Leader: Chris Wilson
Date: 11 August 2018
On Saturday 11 August 2018 I led a walk along the Kiama Coast Walk on the South Coast. Although not technically a difficult walk, it is 22km in its entirety. What I think makes it unique is it’s relatively “Un-Australian” landscape (I hear cries of Maaate, that Un-Australian!) being more like scenery you might see on the Irish or English coastline. It’s quite unusual for a coastal walk in this country.
For this trip we did about 12km of it which enabled us to walk from Gerringong station to Kiama station on the South Coast Line. It was very popular, with the trip becoming full within an hour of posting! A contrast to my previous trip when I only had one member make it on my walk! But I was happy to see many beginners and new members which I hope will inspire them to take more challenging trips with SUBW in the future.
It was a warm day, and despite the northerly wind picking up, it didn’t become a problem for our group.
Lin had missed the train but wanted to come down anyway , so contacted me in time to arrange to get a later train. She opted to walk from Kiama and maybe meet us part way along the track.
We began at Gerringong Station , but had to walk through the town to get to the beach where the trail began. The group chose to walk along Werri Beach rather than the paved bike track. Although it was at least 2km the time passed quickly and we were soon crossing the entrance to Werri Lagoon which thankfully was closed to the sea, so we could get across without wet feet. Then the walk proper began , winding its way across the traditional lands of the Wodi and Dharawal people. Information boards along the way explained the cultural and historical background of this beautiful place. We wound our way around headlands and many hills as we looked for humpback whales out to sea. We managed two sightings, I saw two splashes (of breaching whales), and someone else saw more (way out to sea) later in the day.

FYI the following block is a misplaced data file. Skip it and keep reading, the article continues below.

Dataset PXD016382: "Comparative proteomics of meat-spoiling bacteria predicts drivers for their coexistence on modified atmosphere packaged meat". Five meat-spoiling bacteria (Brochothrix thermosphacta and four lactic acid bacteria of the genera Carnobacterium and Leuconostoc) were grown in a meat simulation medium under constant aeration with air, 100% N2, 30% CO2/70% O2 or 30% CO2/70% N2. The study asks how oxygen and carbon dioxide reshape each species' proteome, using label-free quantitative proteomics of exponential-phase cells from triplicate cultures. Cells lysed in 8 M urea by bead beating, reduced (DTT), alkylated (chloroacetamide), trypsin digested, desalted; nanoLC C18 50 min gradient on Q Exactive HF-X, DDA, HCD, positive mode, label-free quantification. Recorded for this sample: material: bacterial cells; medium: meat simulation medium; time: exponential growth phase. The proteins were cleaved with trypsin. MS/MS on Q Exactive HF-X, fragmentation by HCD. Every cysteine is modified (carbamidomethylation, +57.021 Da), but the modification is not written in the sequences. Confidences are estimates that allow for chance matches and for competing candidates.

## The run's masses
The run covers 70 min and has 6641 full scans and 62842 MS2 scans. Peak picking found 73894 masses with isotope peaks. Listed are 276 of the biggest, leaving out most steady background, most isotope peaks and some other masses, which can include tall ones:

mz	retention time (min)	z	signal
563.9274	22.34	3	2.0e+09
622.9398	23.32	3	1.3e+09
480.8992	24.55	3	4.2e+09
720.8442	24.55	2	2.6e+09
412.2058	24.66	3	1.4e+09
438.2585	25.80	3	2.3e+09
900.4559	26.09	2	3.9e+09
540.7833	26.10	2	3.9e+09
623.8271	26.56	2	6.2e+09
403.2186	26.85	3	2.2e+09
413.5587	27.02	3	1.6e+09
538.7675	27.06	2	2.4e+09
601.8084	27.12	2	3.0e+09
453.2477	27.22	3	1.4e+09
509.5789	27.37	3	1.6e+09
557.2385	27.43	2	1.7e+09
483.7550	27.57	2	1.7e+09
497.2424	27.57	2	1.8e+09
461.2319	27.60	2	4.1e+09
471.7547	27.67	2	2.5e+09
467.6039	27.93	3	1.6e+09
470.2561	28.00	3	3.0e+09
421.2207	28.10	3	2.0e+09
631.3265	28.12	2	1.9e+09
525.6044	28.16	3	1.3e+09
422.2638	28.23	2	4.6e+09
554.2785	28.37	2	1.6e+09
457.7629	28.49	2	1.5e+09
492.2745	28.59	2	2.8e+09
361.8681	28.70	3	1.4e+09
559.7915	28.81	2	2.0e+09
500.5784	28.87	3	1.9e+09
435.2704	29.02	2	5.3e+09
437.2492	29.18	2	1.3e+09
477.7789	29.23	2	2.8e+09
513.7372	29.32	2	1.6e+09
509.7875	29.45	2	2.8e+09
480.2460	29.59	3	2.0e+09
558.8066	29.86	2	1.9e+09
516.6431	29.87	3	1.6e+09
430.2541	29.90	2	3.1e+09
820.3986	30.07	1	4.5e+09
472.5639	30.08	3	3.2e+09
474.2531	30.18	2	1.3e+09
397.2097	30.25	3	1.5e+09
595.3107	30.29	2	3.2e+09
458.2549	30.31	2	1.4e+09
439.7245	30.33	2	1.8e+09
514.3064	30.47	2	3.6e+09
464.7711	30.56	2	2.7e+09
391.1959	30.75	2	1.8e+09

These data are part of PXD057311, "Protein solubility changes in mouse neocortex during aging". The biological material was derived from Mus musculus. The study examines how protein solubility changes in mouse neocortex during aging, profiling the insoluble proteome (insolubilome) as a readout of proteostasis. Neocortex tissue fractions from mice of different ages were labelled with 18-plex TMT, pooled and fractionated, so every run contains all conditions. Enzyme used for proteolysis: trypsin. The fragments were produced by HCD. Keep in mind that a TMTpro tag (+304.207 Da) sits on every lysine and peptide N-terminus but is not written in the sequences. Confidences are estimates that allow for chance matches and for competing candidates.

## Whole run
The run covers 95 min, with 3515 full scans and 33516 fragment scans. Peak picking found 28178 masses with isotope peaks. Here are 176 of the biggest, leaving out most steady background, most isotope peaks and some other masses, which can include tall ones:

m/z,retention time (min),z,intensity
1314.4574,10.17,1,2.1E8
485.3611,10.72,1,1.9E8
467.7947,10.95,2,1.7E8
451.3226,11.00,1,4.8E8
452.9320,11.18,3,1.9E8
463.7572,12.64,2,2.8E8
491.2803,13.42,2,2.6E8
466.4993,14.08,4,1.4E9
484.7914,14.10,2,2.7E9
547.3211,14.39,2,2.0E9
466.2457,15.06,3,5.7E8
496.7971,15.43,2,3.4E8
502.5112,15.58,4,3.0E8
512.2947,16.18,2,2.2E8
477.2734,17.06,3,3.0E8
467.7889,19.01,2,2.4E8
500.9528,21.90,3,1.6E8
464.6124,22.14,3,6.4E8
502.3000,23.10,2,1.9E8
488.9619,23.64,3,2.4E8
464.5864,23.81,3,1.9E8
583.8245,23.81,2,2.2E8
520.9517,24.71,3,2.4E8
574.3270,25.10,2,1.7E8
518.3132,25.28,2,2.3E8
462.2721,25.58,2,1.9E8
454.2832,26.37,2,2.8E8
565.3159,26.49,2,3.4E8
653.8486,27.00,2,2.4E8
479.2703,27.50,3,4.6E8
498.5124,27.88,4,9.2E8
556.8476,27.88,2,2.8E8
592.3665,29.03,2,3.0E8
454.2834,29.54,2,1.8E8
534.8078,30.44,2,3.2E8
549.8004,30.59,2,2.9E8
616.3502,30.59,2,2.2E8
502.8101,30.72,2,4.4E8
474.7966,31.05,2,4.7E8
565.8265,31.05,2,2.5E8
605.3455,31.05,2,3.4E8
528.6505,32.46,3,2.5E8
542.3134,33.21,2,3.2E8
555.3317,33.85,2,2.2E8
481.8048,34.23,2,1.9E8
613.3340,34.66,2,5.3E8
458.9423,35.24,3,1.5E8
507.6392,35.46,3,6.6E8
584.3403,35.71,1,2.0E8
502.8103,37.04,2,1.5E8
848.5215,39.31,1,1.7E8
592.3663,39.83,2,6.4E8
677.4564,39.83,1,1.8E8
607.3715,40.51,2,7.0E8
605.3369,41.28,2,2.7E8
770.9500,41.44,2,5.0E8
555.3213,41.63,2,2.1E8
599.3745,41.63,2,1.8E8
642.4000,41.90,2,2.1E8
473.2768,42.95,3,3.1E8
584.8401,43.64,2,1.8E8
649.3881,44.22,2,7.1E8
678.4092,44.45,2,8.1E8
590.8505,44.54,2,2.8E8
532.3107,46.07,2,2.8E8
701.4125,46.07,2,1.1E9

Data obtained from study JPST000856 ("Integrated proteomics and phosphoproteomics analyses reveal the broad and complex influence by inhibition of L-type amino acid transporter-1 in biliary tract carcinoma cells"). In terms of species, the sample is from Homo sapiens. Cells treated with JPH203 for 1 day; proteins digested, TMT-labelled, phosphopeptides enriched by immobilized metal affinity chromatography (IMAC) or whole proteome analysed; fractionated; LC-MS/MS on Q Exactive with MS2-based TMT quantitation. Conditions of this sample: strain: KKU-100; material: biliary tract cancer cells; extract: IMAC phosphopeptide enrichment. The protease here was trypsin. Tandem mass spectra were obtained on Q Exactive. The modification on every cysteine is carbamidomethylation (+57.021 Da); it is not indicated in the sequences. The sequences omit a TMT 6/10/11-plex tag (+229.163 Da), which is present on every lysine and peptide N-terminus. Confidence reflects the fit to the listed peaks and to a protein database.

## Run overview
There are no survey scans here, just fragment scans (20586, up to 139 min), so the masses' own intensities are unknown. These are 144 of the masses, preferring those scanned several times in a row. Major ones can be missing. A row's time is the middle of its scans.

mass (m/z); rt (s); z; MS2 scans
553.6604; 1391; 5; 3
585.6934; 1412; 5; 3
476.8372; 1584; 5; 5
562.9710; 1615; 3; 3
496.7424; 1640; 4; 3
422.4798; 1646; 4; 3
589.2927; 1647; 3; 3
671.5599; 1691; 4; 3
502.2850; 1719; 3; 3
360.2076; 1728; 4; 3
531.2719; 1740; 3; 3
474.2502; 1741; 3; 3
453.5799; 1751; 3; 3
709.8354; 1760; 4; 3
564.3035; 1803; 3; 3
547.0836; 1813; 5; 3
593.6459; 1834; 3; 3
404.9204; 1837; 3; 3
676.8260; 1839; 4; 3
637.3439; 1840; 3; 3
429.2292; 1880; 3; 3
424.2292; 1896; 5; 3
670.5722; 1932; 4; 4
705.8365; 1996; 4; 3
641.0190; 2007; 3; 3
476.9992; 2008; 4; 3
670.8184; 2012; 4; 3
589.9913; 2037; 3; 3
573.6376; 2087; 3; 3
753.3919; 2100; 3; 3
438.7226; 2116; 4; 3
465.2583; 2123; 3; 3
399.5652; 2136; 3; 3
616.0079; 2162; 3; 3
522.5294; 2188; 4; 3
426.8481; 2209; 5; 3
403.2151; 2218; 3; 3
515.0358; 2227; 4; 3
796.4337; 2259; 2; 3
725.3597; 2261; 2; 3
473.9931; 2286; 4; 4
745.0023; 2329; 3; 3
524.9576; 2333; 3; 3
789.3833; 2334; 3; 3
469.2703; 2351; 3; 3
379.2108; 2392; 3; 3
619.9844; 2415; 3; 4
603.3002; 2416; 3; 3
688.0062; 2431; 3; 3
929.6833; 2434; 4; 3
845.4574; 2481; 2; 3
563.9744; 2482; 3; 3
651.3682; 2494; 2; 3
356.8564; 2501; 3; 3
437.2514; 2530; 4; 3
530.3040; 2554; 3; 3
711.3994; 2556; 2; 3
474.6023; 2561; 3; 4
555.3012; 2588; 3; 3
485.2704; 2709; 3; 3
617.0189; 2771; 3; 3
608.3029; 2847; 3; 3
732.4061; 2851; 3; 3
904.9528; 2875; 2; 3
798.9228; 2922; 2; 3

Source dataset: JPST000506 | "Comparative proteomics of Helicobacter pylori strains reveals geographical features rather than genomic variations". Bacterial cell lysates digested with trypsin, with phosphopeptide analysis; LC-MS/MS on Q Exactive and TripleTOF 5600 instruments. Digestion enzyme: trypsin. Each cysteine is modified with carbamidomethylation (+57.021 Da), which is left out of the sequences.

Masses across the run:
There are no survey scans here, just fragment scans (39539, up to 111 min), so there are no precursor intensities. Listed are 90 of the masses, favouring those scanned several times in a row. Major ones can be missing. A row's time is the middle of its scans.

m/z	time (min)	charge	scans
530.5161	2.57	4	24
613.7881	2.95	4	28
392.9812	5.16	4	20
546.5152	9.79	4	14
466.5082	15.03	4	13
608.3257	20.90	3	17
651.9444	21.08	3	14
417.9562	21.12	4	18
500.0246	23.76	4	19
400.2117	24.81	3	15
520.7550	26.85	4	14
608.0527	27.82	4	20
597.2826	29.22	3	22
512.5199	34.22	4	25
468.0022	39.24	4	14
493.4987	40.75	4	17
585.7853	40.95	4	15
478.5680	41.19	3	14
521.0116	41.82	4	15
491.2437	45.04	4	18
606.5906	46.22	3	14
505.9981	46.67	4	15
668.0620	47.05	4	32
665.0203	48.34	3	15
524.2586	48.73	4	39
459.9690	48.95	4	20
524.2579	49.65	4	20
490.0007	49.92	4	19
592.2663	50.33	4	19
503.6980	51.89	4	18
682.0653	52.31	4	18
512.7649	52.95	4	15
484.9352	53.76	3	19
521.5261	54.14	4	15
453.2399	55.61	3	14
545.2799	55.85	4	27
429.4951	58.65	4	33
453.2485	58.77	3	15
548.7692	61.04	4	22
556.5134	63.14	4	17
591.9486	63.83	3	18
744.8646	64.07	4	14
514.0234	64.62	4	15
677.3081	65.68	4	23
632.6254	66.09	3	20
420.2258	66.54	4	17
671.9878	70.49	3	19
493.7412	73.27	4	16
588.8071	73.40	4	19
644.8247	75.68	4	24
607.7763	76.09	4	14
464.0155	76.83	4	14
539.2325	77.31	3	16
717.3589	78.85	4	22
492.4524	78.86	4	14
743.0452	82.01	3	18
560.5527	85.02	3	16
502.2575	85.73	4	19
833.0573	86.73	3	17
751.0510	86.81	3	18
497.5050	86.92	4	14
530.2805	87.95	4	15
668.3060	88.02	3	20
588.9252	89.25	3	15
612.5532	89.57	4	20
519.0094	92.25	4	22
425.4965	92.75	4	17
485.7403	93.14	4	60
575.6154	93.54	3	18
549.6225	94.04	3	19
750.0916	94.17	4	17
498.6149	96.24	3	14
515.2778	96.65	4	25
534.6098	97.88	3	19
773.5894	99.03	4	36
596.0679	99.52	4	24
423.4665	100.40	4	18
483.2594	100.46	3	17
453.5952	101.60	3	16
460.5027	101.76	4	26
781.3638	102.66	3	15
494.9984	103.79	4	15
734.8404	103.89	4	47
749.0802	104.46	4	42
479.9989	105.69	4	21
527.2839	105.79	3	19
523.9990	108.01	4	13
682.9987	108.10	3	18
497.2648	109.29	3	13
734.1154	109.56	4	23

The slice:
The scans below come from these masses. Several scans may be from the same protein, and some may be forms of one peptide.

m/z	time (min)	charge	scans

On a headland, a small remnant of the original coastal forest invited inspection. It a goblin forest of ancient fig trees and lilly pillys, almost like a secret room.
Continuing on, we soon spotted a seal “rafting” close to the coastline. It was just taking a break from the large north easterly swell by floating on its back with a flipper raised for stability. Not far along the trail, we found a sheltered cove out of the wind, an ideal place for lunch. Nam impressed us by sharing his choc and sprinkle dipped strawberries. Certainly a luxury I’ve never had before on a hike!
Eventually we reached the southern fringe of Kiama at Loves Bay. A Kiama Council warning sign at Loves Bay always gives me a laugh, as it seems to want to cover every legal liability the Council wants you to take responsibility for, should you undertake the walk. The dangers include such awful scenarios (all ending in serious injury or death) as being gored, trampled by cattle or horses, stung by snakes, spiders scorpions, ticks or mites and even being hit by trains! And I had described this walk as “perfect for beginners”!
The walk then clung to the coast in front of houses. Sometimes it was more interesting to sticky beak on the coastal architecture than just look out to sea. The next attraction was the Little Blowhole, with the nor’easter perfect for creating an impressive display. Nam and a few others were now keen to get to Kiama’s big blowhole, so we pushed on. The trail becomes a bit harder to follow as it goes through urban streets, but not hard to navigate. Soon we dropped into pretty Easts Beach. It was here that we met up with Lin, who now had to reverse her walk to return with us, but it sounds like she had enjoyed her day regardless.
Another headland was rounded, then we walked down to Kendalls Beach. By now everyone was feeling a bit tired, the kilometres had certainly added up, and we had been walking for around 6 hours. At Surf Beach, the group split up. Nam’s group went off to see the Kiama blowhole and the rest of us said our farewells at Kiama Station. Everyone seemed to enjoy the walk, and many were surprised at the dramatic coastal scenery on this beautiful coast. I love the South Coast, and I hope after this trip that everyone else can see why too. Thanks to all who joined, and made it such an enjoyable day.